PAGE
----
While the new law did not eliminate the requirement to obtain a permit for a pier located in ASNRI waters, it does clarify that if a pier is located in an ASNRI, then (a) the pier is eligible for a general permit, and (b) the DNR may impose conditions on the location, design, construction and installation of a pier located in ASNRI waters, but the DNR may not prohibit the owner from placing a pier. In other words, the riparian owner is guaranteed the right to place a pier, but the exact dimensions may be determined by the DNR. This provision is intended to allow the DNR to determine the size, location and design of a pier to avoid any adverse impacts to sensitive areas like fish spawning areas and other sensitive habitats, but also protects the right of waterfront property owners to place a pier to access the waterway.

See the DNR’s website for an interactive map showing all of the lakes and rivers in Wisconsin that are designated ASNRI at http://dnrmaps.wi.gov/imf/imf.jsp?site=SurfaceWaterViewer.deswaters.

Nonconforming Wet Boathouses

In addition to modifying the pier regulations, the new law eliminates the restrictions placed on the ability of riparian owners to maintain and repair wet boathouses, which are located below the ordinary high water mark. The restrictions limited the value of all maintenance and repairs over the life of the property to 50 percent of the assessed value of the boathouses, which was intended to eventually eliminate these boathouses by forcing them to fall into disrepair.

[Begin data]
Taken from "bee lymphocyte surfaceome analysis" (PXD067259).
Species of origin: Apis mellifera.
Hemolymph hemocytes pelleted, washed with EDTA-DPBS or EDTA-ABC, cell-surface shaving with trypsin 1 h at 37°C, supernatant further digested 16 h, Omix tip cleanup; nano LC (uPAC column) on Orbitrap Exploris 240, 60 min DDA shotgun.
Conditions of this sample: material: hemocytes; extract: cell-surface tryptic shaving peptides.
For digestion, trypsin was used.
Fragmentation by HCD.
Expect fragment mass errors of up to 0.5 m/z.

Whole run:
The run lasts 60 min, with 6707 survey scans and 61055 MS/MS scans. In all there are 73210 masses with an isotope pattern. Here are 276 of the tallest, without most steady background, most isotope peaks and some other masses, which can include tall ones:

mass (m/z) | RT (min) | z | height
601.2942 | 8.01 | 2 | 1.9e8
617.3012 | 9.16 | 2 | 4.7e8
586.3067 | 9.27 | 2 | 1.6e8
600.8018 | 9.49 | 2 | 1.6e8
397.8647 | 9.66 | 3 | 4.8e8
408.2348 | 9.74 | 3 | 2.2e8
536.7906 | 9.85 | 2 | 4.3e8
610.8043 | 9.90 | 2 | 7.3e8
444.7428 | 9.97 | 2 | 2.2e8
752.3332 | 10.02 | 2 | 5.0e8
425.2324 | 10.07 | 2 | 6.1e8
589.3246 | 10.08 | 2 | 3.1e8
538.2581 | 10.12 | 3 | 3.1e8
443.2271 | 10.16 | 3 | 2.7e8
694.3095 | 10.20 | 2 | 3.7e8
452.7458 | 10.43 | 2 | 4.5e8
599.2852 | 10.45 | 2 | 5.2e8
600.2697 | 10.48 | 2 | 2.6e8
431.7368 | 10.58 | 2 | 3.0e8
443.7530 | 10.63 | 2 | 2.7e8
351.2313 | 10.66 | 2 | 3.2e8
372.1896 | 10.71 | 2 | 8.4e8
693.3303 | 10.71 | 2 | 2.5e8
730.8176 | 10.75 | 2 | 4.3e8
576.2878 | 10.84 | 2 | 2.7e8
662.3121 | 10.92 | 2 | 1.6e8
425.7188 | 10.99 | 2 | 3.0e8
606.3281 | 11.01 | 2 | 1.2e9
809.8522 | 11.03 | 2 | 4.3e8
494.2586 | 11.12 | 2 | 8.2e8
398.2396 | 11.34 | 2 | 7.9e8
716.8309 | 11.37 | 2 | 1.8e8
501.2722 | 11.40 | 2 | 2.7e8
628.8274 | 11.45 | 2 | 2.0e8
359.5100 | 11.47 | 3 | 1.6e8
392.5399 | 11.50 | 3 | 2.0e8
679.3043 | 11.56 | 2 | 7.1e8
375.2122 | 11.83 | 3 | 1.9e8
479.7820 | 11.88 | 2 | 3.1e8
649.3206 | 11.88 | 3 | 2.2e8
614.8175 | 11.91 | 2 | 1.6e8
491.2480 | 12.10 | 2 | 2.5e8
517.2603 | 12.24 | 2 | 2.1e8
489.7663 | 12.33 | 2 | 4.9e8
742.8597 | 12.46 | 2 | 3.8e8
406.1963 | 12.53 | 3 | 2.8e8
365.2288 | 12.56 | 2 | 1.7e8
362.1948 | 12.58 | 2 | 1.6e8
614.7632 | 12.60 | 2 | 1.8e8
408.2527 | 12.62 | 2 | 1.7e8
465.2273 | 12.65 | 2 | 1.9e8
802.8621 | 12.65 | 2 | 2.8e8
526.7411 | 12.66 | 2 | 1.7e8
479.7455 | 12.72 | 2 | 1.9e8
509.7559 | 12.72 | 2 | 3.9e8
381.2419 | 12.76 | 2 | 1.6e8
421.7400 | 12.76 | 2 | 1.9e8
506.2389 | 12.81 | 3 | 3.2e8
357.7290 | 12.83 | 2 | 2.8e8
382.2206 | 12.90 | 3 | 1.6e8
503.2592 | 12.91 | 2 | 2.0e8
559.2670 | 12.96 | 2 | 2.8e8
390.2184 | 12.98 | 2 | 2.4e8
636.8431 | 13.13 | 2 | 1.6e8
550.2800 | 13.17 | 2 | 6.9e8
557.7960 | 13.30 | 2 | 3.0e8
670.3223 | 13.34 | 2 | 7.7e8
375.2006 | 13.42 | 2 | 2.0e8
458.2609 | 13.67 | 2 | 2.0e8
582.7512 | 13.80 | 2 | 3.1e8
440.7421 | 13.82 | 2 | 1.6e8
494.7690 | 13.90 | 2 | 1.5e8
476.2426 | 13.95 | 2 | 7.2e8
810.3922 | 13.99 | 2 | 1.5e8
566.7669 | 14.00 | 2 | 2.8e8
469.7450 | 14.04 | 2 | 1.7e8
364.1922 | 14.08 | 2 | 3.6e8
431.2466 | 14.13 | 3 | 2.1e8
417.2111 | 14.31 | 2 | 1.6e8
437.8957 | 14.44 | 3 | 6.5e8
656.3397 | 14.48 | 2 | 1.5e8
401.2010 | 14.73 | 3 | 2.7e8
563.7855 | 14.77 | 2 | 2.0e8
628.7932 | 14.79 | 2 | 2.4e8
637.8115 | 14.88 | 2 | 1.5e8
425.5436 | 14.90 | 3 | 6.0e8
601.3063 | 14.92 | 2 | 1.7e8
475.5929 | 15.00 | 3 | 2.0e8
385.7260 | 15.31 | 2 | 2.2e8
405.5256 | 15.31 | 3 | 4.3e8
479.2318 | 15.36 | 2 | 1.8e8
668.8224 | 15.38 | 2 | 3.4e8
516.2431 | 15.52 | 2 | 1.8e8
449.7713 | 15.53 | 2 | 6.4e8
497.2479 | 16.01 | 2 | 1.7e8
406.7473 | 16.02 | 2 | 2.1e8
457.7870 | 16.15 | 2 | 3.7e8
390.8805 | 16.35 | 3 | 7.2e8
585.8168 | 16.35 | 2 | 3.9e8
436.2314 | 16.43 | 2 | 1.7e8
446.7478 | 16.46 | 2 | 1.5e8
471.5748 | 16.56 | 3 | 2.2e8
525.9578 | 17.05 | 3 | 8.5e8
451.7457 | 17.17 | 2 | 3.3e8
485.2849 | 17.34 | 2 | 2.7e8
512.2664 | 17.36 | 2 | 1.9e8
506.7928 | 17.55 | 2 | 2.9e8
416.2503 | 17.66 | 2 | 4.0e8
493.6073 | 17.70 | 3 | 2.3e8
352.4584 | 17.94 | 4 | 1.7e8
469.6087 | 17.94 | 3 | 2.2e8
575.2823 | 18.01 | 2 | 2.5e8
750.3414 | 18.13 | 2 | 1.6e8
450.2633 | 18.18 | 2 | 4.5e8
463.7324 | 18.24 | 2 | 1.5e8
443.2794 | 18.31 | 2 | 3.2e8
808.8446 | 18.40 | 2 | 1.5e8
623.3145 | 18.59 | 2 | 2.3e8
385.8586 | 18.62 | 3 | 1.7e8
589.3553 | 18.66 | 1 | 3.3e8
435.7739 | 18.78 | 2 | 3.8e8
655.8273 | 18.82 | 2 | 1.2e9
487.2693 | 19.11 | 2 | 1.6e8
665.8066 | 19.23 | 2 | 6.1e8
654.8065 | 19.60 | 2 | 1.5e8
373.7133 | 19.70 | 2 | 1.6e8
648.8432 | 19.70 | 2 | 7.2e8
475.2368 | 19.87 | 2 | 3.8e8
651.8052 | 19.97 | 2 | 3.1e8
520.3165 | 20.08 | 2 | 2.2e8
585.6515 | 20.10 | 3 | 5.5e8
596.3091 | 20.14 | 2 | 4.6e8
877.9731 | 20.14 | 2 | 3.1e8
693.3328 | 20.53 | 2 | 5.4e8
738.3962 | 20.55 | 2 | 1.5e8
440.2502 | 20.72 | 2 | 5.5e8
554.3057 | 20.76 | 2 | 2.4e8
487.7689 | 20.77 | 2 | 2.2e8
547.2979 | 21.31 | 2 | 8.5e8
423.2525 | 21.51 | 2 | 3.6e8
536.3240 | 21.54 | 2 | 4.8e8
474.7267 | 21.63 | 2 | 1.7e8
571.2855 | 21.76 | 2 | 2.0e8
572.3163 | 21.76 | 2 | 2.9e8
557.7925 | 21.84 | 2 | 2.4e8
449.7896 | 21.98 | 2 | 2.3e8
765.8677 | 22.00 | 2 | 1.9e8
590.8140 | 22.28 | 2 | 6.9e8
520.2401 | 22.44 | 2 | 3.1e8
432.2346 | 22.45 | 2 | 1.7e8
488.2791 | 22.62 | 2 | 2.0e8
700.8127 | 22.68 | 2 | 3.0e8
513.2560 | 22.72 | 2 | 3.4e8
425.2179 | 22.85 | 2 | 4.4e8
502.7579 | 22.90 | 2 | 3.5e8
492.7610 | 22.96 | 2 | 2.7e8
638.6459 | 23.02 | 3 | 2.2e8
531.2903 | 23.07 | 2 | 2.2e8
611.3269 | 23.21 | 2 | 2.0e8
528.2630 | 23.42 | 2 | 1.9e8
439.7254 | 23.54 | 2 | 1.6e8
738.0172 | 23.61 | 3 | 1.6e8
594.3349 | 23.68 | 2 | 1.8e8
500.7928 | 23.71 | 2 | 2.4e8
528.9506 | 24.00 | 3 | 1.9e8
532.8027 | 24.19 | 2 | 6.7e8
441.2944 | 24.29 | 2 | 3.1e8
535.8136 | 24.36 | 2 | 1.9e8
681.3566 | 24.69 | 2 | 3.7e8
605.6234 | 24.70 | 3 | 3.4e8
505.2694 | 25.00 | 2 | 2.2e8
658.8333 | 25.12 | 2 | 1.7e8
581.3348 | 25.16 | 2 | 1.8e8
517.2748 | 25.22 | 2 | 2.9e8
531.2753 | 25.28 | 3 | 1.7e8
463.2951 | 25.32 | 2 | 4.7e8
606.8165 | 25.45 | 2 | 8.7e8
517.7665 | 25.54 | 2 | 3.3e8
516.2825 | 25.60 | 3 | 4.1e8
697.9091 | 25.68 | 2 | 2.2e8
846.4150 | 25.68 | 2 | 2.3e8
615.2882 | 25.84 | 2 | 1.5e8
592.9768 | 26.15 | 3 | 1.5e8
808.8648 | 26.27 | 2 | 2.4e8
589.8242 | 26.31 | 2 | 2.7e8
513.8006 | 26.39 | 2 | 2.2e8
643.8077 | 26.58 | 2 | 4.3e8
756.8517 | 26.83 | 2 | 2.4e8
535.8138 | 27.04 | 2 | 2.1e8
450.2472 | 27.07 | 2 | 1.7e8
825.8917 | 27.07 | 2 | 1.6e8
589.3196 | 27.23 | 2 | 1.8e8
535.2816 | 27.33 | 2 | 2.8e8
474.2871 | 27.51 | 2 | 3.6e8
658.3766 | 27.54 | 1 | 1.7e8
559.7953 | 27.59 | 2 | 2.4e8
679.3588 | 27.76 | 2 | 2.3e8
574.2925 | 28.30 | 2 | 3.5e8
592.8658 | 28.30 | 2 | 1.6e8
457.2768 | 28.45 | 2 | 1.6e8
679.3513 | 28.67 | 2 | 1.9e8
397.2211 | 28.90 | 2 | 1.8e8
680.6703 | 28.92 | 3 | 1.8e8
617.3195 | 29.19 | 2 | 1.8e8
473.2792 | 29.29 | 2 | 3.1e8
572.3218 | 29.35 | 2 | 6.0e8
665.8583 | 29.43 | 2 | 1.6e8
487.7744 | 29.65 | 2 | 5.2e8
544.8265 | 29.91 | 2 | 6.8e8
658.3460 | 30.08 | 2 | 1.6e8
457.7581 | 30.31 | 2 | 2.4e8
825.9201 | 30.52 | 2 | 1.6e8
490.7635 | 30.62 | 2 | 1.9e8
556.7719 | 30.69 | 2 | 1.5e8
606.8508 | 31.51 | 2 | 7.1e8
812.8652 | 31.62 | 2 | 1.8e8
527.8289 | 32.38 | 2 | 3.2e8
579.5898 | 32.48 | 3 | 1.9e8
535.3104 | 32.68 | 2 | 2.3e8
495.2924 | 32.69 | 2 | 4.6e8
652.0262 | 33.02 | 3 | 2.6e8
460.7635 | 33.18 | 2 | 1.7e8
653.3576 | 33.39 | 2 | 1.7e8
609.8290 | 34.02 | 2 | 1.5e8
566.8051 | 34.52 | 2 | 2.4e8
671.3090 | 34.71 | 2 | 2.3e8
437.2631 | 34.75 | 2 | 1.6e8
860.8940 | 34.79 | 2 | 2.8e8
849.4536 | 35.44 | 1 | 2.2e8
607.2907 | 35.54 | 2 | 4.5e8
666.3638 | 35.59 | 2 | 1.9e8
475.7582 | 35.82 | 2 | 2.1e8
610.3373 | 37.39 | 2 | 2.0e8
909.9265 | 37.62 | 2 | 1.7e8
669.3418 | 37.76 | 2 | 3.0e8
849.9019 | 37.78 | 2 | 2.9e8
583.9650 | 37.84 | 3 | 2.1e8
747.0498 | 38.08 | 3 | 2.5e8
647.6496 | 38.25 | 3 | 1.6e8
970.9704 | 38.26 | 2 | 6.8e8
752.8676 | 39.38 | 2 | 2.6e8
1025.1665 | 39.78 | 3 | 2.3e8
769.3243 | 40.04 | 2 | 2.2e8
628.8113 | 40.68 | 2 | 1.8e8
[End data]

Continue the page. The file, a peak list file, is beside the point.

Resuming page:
The 50 percent rule has been unfair to property owners because it applies retroactively to existing boathouses that were legal when originally constructed. Moreover, the rule had proven difficult to enforce because it is almost impossible for county zoning administrators to keep track of each dollar spent on necessary paint, boards and roofing shingles. As a result, it encouraged property owners to be dishonest about what they have spent on repairs and maintenance.

The new law eliminates application of the 50 percent rule to wet boathouses. As a result, riparian owners may perform unlimited maintenance and repair to these existing boathouses that were constructed before 1979. This new law change allows property owners to “keep what they have” but does not allow the boathouses to be expanded.

For more information on the new law, please contact Tom Larson (tlarson@wra.org) at (608) 240-8254.

Tom Larson is Vice President of Legal and Public Affairs for the WRA.

Published: May 02, 2012